How to Connect Tableau Using a JDBC Standalone Configuration
Connecting Tableau Desktop to ODAS
One great benefit of the Okera platform is its client-compute flexibility. Today you can integrate a variety of tools — Python, EMR, Cloudera CDH, Databricks, Hive, Spark, Presto, and more — with an ODAS cluster. The fine-grained access control ODAS provides ensures the client only receives data that is appropriate to the user.
What was missing until now, however, was an easy way to get started with a thin client, such as Tableau Desktop, that uses an ODBC or JDBC driver to connect to a data source. Okera’s 1.4 release answers that need with a Standalone JDBC configuration with a built-in Presto service. Now you can get to and start operating on datasets right away.
This blog details how you can connect a Tableau Desktop client. It’s intended for readers with a working knowledge of ODAS services who want to spread adoption among their Tableau users.
Building the Cluster
Once you’ve installed Okera’s Deployment Manager to a host, you can build a Standalone JDBC cluster using the
To build one, we first configure an environment for deploying ODAS and setting service properties, such as port assignments. We do this with a launch script that can be adapted to the conditions of the cloud environment and the customer’s operational requirements. You can list the ones you have like this:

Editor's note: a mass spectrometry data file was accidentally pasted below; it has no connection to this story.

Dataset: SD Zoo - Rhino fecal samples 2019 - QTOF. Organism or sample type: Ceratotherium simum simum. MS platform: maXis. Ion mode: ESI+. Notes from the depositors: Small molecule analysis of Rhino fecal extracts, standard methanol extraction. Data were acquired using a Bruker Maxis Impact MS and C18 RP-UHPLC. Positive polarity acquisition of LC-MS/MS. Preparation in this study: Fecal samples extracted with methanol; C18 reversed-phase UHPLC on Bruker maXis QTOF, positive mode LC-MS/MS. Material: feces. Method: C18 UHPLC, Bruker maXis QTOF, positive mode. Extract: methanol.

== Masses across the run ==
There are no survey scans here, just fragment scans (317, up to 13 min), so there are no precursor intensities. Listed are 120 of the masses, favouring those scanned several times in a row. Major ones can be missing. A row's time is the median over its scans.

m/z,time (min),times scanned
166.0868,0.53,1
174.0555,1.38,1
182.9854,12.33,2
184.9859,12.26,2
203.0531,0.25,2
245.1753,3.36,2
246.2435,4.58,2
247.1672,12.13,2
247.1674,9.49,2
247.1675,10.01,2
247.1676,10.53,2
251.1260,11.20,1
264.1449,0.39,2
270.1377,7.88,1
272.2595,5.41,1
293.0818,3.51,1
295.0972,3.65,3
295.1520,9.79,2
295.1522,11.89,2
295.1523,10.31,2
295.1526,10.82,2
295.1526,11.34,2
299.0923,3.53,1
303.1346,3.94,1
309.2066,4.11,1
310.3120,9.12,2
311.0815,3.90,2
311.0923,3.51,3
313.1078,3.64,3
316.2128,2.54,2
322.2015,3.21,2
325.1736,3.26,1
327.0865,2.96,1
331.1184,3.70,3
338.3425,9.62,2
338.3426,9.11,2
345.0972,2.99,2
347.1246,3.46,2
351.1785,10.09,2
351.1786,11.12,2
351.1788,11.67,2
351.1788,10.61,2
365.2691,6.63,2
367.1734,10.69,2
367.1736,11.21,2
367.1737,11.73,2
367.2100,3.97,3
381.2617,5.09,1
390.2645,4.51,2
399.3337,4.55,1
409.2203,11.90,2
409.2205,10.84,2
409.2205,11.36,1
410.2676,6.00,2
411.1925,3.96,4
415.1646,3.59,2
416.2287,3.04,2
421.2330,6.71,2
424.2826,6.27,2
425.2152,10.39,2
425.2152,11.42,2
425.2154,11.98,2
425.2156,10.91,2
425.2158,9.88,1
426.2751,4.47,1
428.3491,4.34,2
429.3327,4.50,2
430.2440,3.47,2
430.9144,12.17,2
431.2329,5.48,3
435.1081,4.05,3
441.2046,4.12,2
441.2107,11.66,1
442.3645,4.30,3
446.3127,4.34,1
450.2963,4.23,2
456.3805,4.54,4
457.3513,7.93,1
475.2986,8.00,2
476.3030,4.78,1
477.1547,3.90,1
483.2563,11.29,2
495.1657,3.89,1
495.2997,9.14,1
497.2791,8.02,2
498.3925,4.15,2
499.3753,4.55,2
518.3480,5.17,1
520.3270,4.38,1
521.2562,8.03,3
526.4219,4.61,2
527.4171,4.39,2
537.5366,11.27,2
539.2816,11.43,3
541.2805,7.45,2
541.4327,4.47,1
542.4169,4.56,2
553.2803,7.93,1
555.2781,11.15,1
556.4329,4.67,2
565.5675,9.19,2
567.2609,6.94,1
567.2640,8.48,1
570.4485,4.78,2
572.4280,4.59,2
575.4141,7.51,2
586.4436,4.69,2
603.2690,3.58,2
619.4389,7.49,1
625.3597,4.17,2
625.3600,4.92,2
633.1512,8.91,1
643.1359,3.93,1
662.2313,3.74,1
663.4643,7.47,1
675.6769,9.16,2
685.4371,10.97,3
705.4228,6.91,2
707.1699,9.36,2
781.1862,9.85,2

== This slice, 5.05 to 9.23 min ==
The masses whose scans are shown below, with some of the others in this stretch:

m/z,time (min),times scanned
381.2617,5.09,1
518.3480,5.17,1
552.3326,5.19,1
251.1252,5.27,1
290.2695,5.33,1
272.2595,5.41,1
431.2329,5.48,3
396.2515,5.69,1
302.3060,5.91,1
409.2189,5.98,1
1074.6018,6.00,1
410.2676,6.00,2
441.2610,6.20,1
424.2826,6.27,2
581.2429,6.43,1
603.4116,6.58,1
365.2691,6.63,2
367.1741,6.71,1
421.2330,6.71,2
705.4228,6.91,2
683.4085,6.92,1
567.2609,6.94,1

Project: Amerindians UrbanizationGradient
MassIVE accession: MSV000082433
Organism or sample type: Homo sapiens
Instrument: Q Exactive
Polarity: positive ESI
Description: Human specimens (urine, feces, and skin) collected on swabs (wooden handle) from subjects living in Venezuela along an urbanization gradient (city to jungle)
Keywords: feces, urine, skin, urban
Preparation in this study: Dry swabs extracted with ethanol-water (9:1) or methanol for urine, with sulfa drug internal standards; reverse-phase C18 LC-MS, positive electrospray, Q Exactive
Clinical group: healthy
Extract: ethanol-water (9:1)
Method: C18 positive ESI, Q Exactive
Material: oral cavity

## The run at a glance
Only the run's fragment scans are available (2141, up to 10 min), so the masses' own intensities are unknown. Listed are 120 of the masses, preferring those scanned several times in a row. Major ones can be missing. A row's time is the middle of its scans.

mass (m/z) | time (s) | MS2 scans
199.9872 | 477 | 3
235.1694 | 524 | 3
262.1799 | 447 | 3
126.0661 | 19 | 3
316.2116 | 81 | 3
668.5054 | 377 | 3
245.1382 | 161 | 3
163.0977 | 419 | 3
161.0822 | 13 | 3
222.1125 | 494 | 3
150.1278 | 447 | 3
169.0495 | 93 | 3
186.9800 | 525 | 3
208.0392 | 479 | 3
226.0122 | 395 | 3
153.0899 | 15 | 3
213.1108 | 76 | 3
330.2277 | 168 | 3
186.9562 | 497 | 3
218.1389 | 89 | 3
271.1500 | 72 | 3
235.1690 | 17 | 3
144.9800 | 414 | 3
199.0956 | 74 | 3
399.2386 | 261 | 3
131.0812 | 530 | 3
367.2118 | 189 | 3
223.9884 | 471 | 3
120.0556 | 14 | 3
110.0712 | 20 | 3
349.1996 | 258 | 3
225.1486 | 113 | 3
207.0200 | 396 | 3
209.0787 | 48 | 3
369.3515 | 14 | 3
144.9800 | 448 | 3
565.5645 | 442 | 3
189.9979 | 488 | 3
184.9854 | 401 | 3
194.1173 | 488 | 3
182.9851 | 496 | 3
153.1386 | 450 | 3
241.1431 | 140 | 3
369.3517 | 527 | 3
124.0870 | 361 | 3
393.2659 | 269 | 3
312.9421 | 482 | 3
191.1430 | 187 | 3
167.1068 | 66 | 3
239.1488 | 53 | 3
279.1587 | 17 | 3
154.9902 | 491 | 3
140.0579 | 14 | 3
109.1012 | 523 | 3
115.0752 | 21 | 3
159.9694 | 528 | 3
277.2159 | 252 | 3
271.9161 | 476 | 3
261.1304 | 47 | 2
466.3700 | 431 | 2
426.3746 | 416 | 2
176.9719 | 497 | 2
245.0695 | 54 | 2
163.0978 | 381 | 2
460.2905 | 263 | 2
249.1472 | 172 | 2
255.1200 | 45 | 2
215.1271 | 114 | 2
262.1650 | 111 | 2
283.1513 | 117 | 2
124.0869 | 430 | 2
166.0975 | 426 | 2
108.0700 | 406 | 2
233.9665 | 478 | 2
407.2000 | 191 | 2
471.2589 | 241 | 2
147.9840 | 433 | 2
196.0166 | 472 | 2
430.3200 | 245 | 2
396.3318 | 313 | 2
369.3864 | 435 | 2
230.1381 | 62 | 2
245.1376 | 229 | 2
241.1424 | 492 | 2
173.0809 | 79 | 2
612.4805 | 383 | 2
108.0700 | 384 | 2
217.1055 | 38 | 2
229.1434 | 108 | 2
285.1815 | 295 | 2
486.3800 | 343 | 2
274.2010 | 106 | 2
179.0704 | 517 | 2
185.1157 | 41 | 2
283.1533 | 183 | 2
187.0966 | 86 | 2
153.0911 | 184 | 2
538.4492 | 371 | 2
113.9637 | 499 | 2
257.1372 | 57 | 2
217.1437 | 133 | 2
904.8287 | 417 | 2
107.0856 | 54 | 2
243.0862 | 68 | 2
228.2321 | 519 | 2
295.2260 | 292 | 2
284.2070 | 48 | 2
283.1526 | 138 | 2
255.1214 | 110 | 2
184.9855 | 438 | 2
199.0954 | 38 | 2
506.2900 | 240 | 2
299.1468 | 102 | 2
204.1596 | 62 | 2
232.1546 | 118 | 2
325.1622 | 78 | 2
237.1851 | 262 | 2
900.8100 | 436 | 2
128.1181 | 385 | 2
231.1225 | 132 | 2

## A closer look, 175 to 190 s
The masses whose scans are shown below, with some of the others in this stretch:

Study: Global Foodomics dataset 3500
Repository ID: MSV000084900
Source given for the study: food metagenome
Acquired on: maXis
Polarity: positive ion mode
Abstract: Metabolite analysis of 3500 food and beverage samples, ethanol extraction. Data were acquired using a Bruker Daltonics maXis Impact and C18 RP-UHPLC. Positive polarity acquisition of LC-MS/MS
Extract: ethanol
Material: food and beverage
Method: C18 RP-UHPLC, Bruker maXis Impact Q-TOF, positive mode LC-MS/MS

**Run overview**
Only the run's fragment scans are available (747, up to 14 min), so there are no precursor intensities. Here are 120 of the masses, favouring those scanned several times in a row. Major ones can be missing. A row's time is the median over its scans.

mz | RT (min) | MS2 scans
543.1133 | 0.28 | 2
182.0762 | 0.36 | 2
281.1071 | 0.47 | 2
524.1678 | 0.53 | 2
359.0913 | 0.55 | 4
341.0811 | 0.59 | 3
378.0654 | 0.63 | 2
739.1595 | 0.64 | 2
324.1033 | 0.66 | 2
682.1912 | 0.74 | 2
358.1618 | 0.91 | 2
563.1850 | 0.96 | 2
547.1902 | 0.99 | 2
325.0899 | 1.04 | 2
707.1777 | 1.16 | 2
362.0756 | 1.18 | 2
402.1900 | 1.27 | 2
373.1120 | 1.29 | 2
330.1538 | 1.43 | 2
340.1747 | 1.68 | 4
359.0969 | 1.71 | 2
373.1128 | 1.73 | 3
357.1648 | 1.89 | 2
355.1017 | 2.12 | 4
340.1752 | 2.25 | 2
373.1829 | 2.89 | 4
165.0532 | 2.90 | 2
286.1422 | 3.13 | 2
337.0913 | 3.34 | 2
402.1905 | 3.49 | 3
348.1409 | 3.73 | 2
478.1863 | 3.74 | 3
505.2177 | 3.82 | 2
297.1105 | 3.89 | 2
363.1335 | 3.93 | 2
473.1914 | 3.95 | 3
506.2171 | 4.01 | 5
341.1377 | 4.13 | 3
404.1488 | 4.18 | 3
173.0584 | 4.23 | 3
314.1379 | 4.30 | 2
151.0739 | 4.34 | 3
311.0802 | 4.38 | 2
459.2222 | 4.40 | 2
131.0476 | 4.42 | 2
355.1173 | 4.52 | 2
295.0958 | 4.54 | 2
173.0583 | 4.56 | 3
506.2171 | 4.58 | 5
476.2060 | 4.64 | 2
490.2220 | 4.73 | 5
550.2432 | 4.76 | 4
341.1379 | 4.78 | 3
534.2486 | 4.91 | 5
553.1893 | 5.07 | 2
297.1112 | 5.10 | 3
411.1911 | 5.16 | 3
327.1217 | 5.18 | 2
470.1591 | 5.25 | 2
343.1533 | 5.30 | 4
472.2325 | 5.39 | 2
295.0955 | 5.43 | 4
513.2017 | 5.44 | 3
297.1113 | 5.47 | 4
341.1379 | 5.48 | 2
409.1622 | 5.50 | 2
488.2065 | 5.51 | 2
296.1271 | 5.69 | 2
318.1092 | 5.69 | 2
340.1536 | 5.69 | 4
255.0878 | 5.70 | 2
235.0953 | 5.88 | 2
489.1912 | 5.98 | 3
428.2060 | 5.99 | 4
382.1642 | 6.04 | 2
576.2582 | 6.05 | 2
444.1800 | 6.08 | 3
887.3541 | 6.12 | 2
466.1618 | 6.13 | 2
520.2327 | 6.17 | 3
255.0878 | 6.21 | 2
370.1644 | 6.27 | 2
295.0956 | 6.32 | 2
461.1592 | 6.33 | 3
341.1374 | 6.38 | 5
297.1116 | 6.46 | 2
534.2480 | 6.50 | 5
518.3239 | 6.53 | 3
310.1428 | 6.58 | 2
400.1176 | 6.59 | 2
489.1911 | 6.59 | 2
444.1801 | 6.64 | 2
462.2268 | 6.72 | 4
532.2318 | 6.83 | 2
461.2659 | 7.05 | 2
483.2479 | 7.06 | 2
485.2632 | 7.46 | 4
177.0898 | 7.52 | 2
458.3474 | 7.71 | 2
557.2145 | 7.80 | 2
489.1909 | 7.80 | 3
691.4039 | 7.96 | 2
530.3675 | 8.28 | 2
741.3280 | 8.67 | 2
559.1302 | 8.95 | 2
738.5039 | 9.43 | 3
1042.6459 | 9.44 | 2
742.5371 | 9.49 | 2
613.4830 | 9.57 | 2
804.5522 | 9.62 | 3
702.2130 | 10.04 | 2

$ ocadm environments list
id description launchScript name owner provider tags
--- ----------- ------------- ----------- ------- ---------- ------
1 launch-ec2.sh demo-abac admin AWS 
2 launch-ec2.sh demo-jdbc admin AWS 
To create a single-node ODAS cluster using an environment that’s already been initialized, we can then run:
$ ocadm clusters create --name=jdbc_test --numNodes=1 \
The system will assign a cluster ID — 1, in this case — that you use to retrieve details on the cluster’s state through subsequent
The standalone JDBC cluster adds two new endpoints to the standalone service profile: one coordinator and one or more workers, the latter of which are co-located with ODAS workers in the cluster. You can list these endpoints using the cluster ID:
$ ocadm clusters endpoints 1